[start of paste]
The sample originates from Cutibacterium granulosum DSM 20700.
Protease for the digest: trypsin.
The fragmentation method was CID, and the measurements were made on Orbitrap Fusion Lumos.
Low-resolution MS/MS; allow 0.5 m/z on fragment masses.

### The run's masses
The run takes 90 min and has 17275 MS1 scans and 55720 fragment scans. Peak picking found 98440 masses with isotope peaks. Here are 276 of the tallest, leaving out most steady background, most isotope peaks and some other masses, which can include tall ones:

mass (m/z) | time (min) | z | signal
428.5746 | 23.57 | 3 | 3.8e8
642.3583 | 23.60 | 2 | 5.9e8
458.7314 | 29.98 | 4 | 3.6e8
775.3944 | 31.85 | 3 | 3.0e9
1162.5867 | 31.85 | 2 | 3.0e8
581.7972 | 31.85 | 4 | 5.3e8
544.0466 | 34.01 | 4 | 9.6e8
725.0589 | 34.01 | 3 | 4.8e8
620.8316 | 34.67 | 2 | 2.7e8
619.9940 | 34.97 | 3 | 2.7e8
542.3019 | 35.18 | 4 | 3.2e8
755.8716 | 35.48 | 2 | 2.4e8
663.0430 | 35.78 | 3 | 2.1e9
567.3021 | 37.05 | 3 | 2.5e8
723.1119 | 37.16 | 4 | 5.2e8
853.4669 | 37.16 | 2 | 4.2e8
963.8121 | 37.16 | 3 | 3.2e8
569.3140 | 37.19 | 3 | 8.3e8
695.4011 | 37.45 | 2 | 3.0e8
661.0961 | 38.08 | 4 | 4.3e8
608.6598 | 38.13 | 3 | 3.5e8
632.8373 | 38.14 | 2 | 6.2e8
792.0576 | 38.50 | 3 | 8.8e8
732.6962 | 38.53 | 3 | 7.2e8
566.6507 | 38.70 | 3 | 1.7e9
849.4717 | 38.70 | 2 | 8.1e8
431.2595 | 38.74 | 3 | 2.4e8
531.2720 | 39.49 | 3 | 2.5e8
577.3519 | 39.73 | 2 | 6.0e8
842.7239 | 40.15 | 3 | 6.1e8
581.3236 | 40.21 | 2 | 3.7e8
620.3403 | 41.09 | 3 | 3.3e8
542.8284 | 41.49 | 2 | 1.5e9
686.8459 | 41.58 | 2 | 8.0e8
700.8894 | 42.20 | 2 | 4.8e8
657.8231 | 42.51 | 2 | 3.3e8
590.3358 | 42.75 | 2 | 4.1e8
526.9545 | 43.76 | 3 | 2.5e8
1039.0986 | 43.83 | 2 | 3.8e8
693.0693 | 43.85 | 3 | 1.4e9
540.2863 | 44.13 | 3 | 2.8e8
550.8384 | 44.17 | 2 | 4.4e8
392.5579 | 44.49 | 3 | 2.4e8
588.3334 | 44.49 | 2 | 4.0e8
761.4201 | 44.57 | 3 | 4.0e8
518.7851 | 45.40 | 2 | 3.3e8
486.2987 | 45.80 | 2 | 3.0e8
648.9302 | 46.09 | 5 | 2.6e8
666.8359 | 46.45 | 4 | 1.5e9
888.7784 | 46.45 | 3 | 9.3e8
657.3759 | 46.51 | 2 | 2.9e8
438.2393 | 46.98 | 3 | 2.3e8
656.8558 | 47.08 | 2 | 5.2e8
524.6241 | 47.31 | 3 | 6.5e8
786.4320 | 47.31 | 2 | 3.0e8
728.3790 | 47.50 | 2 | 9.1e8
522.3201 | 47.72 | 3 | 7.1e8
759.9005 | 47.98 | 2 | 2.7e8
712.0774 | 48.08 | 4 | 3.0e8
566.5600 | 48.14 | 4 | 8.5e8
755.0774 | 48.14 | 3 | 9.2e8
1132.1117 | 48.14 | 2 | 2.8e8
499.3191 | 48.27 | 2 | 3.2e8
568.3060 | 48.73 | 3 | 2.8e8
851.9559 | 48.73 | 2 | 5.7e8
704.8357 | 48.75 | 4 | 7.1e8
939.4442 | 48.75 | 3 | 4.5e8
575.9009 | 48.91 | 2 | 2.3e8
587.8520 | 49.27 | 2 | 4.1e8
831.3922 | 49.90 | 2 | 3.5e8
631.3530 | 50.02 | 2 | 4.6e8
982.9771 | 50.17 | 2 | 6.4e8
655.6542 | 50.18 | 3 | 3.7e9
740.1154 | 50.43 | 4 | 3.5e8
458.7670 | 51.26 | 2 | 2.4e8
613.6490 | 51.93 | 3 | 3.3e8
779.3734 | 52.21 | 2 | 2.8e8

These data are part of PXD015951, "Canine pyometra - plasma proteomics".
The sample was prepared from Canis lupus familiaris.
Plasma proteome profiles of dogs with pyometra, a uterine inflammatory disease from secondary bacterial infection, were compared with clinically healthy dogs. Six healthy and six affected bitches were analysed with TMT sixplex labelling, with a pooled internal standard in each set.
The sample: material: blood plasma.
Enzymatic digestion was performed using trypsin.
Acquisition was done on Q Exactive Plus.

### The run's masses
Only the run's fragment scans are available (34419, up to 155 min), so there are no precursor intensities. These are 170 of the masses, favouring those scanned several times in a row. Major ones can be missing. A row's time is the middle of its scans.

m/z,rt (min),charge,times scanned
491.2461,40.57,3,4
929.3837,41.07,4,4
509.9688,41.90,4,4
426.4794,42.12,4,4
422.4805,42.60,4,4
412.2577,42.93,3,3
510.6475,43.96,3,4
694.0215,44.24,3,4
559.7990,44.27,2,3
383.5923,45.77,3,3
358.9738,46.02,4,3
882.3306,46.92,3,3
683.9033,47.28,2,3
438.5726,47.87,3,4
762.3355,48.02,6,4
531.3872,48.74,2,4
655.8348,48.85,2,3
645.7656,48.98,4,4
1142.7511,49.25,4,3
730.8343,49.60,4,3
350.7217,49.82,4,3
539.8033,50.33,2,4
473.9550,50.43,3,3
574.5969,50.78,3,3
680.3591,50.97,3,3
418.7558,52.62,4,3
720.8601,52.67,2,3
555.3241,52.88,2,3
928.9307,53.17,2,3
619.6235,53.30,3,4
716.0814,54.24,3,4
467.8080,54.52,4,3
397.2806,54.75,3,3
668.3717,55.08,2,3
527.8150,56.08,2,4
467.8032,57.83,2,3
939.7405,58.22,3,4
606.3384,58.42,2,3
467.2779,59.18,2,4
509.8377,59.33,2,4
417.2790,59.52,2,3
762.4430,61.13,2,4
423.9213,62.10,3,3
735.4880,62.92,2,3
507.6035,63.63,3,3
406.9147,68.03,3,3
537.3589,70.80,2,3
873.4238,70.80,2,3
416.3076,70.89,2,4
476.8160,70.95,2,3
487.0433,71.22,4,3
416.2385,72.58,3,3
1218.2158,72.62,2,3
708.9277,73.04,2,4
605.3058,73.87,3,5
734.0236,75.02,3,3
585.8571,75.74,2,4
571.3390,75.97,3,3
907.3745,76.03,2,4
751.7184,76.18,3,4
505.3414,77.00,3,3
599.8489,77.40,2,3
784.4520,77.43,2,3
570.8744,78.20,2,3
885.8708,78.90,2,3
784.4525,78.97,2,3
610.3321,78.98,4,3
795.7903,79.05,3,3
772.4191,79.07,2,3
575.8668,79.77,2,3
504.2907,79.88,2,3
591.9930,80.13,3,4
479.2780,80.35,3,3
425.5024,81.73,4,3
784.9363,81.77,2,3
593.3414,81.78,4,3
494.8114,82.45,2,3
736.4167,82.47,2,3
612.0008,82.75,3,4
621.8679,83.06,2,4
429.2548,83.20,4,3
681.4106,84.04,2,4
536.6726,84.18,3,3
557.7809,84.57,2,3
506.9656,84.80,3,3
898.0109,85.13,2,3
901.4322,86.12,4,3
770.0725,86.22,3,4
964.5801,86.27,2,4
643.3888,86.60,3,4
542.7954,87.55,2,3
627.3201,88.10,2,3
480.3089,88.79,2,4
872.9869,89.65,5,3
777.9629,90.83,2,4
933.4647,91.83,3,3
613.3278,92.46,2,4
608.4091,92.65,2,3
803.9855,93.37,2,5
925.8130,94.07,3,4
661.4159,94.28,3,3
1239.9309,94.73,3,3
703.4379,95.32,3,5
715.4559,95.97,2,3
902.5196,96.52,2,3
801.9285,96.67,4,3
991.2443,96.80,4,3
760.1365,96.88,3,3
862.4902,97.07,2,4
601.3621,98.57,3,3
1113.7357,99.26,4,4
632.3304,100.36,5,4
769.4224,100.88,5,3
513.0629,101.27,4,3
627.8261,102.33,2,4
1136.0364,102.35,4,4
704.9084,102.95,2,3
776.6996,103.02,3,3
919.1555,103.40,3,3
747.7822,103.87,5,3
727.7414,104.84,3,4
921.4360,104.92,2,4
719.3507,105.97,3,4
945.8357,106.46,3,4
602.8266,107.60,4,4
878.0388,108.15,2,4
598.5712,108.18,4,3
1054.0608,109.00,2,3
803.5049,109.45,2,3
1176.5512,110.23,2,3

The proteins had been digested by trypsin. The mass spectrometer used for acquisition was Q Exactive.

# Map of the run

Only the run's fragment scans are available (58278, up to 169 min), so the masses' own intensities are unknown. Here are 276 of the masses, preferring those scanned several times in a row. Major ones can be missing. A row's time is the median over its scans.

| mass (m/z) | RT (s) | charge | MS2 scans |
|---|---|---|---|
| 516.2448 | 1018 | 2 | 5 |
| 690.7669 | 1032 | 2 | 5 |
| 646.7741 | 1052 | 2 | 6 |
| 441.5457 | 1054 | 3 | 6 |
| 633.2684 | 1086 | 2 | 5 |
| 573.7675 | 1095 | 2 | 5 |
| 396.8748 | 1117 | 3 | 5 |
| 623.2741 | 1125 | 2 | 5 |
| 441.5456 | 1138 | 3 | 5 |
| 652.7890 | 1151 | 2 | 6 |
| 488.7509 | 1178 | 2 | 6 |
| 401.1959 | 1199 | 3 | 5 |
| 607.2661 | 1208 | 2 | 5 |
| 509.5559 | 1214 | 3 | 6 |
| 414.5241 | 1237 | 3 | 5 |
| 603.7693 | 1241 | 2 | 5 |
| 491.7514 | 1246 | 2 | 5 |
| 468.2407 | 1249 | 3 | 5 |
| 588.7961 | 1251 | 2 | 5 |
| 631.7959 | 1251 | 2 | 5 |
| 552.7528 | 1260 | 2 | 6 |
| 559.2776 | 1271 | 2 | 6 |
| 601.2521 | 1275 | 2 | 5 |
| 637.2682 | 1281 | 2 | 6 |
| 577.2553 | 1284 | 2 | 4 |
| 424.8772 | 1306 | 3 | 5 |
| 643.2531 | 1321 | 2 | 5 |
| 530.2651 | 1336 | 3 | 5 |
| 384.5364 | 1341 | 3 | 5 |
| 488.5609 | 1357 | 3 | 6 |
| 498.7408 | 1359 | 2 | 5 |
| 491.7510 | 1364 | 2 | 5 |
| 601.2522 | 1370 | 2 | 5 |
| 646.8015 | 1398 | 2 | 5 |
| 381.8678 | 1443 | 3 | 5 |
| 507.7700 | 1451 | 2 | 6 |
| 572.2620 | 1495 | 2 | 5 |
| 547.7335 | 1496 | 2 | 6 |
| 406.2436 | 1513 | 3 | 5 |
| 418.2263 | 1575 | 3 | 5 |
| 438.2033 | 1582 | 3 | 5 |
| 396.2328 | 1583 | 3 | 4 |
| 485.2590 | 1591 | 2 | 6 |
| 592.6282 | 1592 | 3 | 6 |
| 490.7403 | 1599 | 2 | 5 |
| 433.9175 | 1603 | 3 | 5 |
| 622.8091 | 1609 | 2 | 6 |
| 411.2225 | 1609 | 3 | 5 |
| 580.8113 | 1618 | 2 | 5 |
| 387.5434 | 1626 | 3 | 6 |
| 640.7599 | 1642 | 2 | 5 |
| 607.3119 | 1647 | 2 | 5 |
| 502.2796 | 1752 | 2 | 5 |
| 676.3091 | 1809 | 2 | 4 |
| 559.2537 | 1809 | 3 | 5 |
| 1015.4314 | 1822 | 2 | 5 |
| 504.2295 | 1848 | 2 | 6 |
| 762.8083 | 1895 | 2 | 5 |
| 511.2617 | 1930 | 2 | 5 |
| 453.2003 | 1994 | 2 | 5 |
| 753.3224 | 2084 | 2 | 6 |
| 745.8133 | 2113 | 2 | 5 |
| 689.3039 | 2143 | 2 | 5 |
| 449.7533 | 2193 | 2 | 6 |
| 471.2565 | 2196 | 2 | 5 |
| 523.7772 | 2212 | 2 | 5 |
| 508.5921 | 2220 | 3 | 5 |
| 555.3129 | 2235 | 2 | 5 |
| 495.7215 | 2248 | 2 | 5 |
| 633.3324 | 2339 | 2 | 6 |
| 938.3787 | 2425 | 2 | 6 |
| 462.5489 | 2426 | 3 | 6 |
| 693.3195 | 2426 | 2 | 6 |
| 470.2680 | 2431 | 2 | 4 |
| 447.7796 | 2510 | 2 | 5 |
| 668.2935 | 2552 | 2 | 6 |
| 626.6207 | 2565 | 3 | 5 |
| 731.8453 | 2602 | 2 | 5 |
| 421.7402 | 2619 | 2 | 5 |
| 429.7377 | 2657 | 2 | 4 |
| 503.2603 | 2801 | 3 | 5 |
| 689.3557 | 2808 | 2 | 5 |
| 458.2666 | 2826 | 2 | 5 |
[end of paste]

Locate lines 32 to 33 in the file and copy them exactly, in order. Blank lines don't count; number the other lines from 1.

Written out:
566.6507 | 38.70 | 3 | 1.7e9
849.4717 | 38.70 | 2 | 8.1e8